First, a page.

• Yes! I’ve been using this method since I made a CustomFit sweater. Of course I switched from bamboo to carbon needles between swatching and knitting, so my row gauge was totally off on the final sweater, but I loved this method for checking!

    • genius

    • I am also a big fan of Amy’s advice on swatching. One of her key insights: stop counting stitches in a set measurement, and start measuring a nice (large!) round number of stitches. Why? Because there is no standard for “1/2 stitch” or “1/4 stitch”, but your ruler is helpfully marked with fractional inches (or millimeters). It is still possible to lie to yourself, of course, about which little line is closest the edge of your nice round number of stitches, so maybe this is also a good spot to use the Swatch Doctor’s services!

      Because posts on gauge usually wind up with a lot of comments about swatch woe, I want to provide an alternative data point: every time I have made a nice big swatch and measured it in a way likely to produce good data, it has proved a true and trusty friend. I’ve knit more than one project where I had to factor in a significant change in length after washing (yay knitting with cotton!), and my finished garment measurements were bang on the dot when I believed what my nice large washed swatch told me. It can work!

      That said, it takes more work and a certain amount of punctiliousness, and it helps to be someone with a fair amount of control over your knitting tension. You don’t have to go through all that, if that’s not what gives you the knitting warm fuzzies — we are all different and there aren’t actually any knitting police.

  • Kay–I love your letters, no matter what the subject (although the subjects are excellent choices and so very informative). I read them first thing while having my coffee and usually end up reading them aloud to my husband (a non-knitter) as they are so very entertaining. Loved the Harry Houdini image of the girls in the basement! Thanks for starting my day off with delight.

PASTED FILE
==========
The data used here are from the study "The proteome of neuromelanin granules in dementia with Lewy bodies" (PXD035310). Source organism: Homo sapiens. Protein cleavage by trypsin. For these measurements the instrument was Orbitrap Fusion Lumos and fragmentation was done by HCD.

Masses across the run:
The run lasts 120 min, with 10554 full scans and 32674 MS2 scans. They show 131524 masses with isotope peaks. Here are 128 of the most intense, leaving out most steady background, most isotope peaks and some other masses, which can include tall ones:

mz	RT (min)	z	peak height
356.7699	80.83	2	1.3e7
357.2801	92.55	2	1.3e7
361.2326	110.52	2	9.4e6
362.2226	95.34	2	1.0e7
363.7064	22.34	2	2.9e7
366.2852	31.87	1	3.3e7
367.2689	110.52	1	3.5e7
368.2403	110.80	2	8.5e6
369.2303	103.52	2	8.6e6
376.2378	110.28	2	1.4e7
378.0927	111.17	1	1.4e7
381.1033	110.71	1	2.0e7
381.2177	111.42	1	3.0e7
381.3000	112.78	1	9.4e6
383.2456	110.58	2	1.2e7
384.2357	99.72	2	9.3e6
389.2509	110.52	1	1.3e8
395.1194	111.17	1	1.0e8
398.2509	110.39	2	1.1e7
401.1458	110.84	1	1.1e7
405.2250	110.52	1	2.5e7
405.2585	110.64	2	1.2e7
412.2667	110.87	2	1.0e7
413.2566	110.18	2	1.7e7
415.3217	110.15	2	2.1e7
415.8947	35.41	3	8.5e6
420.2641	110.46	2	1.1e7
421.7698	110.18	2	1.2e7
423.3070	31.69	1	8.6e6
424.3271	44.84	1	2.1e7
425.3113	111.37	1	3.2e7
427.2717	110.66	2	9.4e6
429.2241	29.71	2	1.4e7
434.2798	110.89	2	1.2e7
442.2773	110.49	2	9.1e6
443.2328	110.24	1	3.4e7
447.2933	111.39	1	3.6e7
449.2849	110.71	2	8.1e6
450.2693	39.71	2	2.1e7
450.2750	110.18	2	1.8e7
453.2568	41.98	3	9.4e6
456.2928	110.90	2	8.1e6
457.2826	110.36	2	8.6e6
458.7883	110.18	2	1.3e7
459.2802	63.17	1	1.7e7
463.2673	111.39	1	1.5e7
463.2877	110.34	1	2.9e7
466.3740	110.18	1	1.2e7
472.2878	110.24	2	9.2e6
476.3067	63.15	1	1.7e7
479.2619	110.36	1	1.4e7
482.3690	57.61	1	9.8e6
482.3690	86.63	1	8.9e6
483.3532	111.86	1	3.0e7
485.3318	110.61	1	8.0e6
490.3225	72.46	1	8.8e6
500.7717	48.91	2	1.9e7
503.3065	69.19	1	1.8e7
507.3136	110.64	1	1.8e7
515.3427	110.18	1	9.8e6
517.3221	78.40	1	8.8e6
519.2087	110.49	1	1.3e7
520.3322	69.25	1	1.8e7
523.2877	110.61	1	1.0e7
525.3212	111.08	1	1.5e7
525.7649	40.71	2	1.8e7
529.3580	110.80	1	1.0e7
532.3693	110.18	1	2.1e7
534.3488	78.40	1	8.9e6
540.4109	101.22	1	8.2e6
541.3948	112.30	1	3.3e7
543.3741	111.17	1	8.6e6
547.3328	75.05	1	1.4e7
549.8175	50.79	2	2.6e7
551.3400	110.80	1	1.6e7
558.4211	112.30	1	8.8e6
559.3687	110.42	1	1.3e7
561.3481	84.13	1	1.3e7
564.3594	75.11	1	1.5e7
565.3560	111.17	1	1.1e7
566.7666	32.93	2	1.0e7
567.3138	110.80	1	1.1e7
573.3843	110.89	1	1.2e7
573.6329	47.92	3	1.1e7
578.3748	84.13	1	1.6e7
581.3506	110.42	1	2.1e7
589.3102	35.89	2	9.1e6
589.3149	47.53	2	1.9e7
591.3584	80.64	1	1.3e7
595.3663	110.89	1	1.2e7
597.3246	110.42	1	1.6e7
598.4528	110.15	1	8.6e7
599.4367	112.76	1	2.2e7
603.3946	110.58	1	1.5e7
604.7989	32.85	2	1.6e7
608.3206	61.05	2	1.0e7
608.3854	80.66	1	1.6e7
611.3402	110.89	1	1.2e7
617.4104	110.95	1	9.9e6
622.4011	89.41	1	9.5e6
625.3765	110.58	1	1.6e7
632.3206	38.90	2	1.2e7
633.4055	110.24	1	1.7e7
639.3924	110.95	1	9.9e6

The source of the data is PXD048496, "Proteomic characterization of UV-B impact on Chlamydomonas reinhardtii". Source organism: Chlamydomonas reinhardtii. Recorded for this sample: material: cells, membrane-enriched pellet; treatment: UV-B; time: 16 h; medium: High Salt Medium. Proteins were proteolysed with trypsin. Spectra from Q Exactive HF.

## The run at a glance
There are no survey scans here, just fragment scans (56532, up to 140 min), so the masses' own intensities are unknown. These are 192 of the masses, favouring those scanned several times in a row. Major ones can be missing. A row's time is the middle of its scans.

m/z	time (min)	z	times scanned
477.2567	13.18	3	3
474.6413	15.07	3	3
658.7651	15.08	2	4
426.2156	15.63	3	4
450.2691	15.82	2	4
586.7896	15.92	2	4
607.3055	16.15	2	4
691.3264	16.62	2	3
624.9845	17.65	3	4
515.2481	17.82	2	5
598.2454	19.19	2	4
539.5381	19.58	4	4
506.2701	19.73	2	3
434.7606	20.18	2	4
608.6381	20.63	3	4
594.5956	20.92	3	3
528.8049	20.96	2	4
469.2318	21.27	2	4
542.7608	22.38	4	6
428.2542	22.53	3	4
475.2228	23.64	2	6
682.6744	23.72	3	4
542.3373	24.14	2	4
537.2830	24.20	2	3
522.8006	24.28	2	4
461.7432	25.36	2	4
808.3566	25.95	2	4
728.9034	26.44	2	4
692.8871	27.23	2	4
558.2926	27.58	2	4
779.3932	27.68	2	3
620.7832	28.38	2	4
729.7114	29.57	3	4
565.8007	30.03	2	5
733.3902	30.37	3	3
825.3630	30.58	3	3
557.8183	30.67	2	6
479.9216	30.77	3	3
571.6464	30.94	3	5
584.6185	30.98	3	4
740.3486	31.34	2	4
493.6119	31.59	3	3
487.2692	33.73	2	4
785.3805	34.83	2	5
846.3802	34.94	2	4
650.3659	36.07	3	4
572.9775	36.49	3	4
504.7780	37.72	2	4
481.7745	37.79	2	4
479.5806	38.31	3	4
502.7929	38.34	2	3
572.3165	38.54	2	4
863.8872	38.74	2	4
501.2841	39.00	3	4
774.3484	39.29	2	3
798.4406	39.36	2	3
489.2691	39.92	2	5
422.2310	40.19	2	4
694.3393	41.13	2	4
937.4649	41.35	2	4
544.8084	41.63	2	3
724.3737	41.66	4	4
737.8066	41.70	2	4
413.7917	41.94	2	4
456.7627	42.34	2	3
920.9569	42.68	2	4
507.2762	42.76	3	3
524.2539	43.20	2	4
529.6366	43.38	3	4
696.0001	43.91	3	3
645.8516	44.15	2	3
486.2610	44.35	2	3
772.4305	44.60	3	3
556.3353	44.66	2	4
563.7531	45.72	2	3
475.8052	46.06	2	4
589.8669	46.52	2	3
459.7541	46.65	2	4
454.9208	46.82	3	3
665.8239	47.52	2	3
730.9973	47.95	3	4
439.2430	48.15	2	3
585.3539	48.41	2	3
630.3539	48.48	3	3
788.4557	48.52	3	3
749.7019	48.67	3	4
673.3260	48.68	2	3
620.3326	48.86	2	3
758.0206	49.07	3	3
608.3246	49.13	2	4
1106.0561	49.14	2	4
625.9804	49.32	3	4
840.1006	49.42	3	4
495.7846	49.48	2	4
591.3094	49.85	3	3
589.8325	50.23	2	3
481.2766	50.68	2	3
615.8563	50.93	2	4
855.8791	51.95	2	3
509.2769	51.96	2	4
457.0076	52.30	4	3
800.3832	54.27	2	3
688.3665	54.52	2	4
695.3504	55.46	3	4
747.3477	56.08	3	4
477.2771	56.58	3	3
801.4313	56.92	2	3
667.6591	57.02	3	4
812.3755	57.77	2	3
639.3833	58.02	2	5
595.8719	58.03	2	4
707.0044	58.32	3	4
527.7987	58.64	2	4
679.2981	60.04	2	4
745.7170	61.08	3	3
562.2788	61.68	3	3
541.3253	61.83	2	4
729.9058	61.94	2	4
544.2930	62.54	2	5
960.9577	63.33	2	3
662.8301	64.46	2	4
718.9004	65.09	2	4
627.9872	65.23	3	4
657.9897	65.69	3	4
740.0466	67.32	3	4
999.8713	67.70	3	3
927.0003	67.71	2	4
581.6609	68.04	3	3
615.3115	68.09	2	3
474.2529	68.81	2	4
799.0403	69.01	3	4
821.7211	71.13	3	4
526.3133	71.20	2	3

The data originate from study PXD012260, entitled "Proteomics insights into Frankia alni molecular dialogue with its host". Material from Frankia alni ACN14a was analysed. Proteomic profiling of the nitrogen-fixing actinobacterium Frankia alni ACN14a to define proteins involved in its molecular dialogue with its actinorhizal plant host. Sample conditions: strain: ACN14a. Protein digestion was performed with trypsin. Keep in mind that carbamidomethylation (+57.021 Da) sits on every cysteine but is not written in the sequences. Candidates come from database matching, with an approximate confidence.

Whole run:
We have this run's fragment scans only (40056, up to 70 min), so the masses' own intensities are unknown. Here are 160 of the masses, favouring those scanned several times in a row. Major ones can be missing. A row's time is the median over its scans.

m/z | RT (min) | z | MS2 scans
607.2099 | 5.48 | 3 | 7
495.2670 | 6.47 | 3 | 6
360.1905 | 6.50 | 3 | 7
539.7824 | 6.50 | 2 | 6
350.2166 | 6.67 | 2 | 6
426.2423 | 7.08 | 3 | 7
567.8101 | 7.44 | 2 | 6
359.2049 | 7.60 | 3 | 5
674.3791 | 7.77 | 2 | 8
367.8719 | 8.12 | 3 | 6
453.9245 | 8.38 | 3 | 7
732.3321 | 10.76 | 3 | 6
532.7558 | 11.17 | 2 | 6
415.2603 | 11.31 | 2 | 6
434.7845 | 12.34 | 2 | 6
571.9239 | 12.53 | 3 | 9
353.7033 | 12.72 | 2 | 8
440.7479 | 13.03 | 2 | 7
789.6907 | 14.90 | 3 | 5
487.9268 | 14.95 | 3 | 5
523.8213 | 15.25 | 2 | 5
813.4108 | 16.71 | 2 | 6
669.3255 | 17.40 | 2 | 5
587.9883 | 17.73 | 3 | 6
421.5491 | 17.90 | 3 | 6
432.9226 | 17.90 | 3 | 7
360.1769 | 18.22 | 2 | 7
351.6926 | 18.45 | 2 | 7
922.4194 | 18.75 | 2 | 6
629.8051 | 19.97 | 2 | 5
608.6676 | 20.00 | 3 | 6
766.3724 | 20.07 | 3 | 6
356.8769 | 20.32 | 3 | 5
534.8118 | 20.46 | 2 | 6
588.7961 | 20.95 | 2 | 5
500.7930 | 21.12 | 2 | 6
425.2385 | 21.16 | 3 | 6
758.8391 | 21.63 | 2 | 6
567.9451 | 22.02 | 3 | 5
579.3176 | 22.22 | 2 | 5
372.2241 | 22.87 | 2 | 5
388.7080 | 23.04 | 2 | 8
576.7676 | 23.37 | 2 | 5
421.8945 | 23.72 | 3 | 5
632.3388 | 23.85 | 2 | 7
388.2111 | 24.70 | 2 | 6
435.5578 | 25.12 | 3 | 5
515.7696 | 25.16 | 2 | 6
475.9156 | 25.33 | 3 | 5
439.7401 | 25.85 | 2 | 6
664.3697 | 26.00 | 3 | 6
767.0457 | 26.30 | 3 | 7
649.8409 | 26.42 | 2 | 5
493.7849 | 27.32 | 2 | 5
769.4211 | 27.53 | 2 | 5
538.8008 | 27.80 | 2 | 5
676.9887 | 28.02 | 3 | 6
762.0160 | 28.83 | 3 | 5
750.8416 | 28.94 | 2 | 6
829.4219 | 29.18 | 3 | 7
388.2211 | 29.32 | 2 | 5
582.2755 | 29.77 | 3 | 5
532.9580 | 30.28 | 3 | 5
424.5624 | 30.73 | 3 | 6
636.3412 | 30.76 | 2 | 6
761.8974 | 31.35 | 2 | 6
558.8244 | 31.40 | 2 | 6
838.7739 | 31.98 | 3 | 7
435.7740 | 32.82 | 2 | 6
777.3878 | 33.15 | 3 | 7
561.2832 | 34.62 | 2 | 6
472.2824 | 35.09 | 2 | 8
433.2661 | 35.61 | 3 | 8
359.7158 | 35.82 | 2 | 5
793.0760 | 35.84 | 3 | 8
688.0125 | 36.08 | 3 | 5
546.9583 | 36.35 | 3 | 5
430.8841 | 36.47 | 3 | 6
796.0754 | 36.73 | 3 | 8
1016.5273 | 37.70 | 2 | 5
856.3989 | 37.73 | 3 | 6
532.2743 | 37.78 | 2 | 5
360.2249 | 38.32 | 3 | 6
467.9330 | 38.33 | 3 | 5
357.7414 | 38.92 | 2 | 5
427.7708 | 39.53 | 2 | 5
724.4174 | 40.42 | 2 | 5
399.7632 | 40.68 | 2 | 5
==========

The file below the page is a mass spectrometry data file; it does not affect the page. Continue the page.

• Yes, this. I often read portions of the day’s letter to my partner. She was something of a dilettante knitter who became a spinner because, she says, she “can’t reliably count to two.” She is however, very familiar with the Susan Bates Knit-Chek, as I often pass recalcitrant swatches over to her to double “chek” my habit of wistful swatching. She always tells me the truth, dammit!

  • I thought you were going to say, after getting the 3.5/inch you realized you were REALLY looking for a different number of stitches per inch, so you sadly REmeasured, and found that – happily! miraculously! – you had been mistaken in your first measurement and ACTUALLY had THAT new and correct number of stitches per inch!
    Guess why I thought you were going to say that.

    • Pretty sure that has happened to me, really really.

      • It’s probably happened to all of us, alas.

    • : ) oh yeah!

  • So hilarious! That sounds just like the slumber parties we had in SE Michigan suburbia. Who knew I was developing a life skill then. You have summed up exactly how I feel about guage checking and swatching. It is supposed to be all math and numbers but it feels mystical and elusive.

  • I’m the outlier in your crowd sourcing – to me that looks like 7.25 stitches, maybe even a touch more …

  • Oh, gauge. Sigh! Have you ever gone up a needle size in an effort to get a slightly looser gauge, only to determine on careful counting that you’ve ended up with a slightly tighter gauge???? What is THAT about?? Drives me mad!

    I’m really sensitive to the need for a good match between the texture of the yarn and the finish on the needle; that can definitely influence things with needles of the same size but a different finish.

    I got a new gauge gizmo from Akerworks. It’s plastic and has little gripper teeth. You can plop it down on your swatch and it stays in place, giving you a full 4″ measure for stitches per inch and rows per inch. When I finally finish all my holiday knitting (really!) and ship the last 2 items off (I actually had to redo one because of — you guessed it — gauge issues), it will be time to start a sweater for myself and put this thing to the test. The Knit-Cheks are dear old friends (I have a couple, in different colors) — but again, it’s an issue of the finish on the gizmo. Because the Knit-Cheks are smooth metal, are they more prone to slip around a little, thus distorting the count? Will the plastic gripper teeth fix that issue, if it even exists? Time will tell…..